New ambitious plans to end Saudi Arabia’s “addiction” to oil have been unveiled.
Deputy Crown Prince Mohammed bin Salman announced the reforms for the next 15 years, which aims to move the country away from its dependence on oil profits.
More than 70% of the nation’s revenues were estimated to have come from oil last year.
The plans include selling shares in state-owned oil giant Aramco to create a sovereign wealth fund.
In an interview this week, the crown prince said shares worth less than 5% – valued at more than $2 trillion (£1.4tn) – will initially be sold.
Even selling just 1% of the company would create “the biggest initial public offering in history”, he added.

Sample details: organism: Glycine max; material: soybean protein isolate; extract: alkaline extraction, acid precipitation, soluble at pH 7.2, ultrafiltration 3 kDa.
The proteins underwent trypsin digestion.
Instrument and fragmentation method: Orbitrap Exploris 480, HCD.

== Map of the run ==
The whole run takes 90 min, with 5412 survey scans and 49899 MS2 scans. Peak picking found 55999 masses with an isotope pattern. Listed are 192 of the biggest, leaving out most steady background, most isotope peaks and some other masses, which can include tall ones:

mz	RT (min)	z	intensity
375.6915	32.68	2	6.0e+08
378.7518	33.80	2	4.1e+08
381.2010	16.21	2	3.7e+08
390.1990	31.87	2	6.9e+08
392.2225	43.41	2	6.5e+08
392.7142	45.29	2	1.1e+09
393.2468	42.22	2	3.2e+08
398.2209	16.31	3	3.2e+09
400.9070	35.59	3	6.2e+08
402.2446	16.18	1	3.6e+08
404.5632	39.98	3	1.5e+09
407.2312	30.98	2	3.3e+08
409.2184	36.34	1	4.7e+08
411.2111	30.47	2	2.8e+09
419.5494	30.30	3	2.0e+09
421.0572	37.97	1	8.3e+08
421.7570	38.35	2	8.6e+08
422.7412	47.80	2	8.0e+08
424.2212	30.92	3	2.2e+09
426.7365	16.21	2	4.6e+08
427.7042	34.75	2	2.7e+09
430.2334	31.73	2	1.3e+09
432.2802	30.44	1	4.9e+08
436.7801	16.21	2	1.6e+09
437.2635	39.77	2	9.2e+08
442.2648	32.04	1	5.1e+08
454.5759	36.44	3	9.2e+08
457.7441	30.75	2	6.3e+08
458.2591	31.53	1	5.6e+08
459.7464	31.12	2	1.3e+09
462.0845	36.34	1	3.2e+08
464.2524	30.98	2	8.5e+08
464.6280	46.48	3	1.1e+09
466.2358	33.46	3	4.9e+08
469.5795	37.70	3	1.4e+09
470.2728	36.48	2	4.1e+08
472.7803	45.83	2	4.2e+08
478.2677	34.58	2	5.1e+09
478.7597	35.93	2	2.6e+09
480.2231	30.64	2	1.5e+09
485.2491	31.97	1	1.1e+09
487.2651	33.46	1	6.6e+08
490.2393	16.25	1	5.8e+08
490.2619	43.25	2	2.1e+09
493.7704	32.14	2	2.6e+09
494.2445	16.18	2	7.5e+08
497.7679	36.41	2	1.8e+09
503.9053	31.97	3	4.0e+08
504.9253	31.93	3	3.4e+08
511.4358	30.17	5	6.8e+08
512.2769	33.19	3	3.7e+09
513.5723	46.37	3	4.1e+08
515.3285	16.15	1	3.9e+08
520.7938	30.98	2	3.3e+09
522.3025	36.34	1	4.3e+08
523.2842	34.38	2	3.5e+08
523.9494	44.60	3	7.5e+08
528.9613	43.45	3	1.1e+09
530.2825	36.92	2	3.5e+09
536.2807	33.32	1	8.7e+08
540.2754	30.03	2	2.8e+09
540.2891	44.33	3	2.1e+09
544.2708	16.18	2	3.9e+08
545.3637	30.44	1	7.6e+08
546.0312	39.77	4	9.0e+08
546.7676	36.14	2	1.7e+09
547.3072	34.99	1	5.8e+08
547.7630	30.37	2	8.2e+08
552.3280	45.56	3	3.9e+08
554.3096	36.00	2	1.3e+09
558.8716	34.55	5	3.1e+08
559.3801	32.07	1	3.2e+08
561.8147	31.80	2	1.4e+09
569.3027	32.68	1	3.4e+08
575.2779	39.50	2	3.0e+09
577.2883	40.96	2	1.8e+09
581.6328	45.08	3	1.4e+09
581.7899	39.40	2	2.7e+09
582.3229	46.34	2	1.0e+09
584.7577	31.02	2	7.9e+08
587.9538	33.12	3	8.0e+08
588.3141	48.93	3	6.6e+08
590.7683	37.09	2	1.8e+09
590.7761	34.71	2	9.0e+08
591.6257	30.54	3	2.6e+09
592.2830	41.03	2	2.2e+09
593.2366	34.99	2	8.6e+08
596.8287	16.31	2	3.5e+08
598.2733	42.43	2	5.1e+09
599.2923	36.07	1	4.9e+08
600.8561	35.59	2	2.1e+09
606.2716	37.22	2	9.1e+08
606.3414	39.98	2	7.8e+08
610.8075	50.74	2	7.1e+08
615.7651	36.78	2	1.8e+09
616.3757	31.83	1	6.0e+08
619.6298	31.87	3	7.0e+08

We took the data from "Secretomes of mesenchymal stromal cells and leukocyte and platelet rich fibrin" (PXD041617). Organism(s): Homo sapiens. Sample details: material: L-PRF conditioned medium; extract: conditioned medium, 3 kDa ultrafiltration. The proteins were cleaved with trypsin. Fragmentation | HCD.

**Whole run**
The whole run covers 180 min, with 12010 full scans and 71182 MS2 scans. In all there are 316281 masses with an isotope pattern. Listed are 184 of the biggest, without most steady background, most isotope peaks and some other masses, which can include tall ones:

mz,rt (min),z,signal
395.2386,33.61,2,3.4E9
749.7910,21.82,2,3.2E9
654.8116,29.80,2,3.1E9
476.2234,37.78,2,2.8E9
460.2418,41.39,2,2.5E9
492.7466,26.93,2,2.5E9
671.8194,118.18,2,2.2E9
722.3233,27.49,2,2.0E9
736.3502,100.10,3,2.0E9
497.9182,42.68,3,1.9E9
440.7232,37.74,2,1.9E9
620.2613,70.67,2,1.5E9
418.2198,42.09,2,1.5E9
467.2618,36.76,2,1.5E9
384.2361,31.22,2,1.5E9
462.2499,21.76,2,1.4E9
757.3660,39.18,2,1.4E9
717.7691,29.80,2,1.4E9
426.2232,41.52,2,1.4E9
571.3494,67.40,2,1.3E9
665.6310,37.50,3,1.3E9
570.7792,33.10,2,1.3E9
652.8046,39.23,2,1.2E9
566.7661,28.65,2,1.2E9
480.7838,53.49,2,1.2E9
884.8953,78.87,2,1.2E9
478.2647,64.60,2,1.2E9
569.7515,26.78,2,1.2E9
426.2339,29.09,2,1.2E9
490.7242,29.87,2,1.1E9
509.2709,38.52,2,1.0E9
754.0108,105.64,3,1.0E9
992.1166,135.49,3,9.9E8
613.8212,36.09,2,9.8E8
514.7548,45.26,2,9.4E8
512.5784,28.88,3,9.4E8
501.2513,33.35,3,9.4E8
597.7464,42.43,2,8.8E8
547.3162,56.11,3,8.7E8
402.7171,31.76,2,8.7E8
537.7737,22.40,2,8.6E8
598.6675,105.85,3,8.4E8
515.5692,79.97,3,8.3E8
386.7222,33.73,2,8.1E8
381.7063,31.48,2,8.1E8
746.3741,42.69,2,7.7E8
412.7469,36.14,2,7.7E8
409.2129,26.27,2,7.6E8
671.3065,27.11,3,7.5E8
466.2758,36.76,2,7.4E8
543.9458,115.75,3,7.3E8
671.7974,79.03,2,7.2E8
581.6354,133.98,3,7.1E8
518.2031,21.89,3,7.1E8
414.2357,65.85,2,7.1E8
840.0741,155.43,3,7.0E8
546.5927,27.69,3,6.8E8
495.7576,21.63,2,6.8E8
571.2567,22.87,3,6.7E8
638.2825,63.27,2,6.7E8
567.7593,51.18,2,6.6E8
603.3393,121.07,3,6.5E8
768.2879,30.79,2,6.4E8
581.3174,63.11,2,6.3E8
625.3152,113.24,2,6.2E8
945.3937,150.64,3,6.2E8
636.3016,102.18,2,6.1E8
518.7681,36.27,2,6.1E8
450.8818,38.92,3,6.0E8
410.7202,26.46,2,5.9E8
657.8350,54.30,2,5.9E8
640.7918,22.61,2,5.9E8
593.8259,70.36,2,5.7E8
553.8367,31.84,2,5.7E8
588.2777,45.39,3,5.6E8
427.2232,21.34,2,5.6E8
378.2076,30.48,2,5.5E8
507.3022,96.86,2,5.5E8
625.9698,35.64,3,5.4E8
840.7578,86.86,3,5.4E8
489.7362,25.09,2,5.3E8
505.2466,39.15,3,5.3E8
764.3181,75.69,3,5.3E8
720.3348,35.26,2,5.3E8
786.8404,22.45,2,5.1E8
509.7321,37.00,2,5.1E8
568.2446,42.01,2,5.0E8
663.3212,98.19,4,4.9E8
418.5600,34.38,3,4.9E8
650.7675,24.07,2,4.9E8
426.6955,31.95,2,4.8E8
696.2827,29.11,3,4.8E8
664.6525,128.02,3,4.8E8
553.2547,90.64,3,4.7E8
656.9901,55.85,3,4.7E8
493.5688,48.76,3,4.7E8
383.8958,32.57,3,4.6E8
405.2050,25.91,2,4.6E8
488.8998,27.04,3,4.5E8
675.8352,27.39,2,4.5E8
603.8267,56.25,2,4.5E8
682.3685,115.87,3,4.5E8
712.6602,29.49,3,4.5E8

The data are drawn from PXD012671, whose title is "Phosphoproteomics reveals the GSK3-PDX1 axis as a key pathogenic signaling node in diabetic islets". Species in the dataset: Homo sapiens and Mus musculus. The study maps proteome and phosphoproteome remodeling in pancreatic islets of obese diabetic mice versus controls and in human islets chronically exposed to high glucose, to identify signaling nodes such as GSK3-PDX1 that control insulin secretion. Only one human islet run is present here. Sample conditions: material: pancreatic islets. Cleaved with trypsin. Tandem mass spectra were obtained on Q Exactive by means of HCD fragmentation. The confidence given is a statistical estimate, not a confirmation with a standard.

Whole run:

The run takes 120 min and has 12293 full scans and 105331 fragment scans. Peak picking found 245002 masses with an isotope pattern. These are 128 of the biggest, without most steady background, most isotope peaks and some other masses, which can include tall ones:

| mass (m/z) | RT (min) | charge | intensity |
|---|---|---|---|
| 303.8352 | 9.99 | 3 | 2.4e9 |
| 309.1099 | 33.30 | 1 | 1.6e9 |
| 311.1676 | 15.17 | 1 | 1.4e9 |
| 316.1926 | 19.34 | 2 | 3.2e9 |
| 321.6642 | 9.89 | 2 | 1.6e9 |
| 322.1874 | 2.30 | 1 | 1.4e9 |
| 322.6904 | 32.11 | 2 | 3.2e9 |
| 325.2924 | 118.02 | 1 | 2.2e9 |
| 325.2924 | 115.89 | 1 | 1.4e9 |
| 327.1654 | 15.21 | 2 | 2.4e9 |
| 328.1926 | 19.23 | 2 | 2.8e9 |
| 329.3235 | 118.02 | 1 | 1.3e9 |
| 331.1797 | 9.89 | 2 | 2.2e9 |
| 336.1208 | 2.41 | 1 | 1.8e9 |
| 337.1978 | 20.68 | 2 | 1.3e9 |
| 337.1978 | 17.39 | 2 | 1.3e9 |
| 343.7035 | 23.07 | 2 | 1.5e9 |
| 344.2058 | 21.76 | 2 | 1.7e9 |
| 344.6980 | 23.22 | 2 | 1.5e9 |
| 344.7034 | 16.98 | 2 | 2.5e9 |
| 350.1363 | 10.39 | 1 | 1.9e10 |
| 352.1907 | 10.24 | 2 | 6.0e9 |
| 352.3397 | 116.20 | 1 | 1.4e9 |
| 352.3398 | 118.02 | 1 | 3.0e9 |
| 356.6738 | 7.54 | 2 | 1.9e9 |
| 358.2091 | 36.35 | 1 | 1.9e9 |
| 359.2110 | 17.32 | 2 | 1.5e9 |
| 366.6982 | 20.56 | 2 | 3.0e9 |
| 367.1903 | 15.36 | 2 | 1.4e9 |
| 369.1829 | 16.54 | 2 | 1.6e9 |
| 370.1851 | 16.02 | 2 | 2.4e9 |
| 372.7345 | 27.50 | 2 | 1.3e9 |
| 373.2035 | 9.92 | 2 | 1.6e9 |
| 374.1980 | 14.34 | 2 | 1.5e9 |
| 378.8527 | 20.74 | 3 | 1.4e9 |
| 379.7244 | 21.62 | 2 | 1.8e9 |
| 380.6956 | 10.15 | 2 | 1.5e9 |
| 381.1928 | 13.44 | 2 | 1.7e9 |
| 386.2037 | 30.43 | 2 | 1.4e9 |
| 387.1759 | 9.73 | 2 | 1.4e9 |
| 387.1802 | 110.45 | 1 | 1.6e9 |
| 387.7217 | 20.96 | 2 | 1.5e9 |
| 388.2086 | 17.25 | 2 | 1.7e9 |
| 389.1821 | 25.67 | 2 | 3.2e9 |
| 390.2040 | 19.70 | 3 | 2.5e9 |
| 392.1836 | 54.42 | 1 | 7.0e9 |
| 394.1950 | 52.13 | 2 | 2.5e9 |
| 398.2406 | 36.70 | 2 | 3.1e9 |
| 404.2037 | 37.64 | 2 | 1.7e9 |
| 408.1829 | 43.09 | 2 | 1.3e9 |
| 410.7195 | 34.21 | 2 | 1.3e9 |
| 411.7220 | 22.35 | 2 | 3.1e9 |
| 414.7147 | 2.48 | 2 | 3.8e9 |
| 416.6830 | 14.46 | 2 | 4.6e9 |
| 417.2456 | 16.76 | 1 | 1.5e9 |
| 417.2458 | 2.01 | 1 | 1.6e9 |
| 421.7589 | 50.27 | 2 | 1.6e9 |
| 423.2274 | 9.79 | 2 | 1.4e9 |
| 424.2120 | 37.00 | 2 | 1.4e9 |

The kingdom is expected to raise the capital of its public investment fund from 600 billion riyals (£110bn) to seven trillion riyals (£1.4tn).
He went on: “Today, oil has become as our constitution; the Quran and Sunnah and then petroleum. This is a very dangerous thing. We have a situation of oil addiction in the kingdom, which disrupted the development in many sectors in the past years.”
Saudi Arabia is the world’s largest producer and exporter of oil and is estimated to have one quarter of the world’s known oil reserves – more than 260 billion barrels.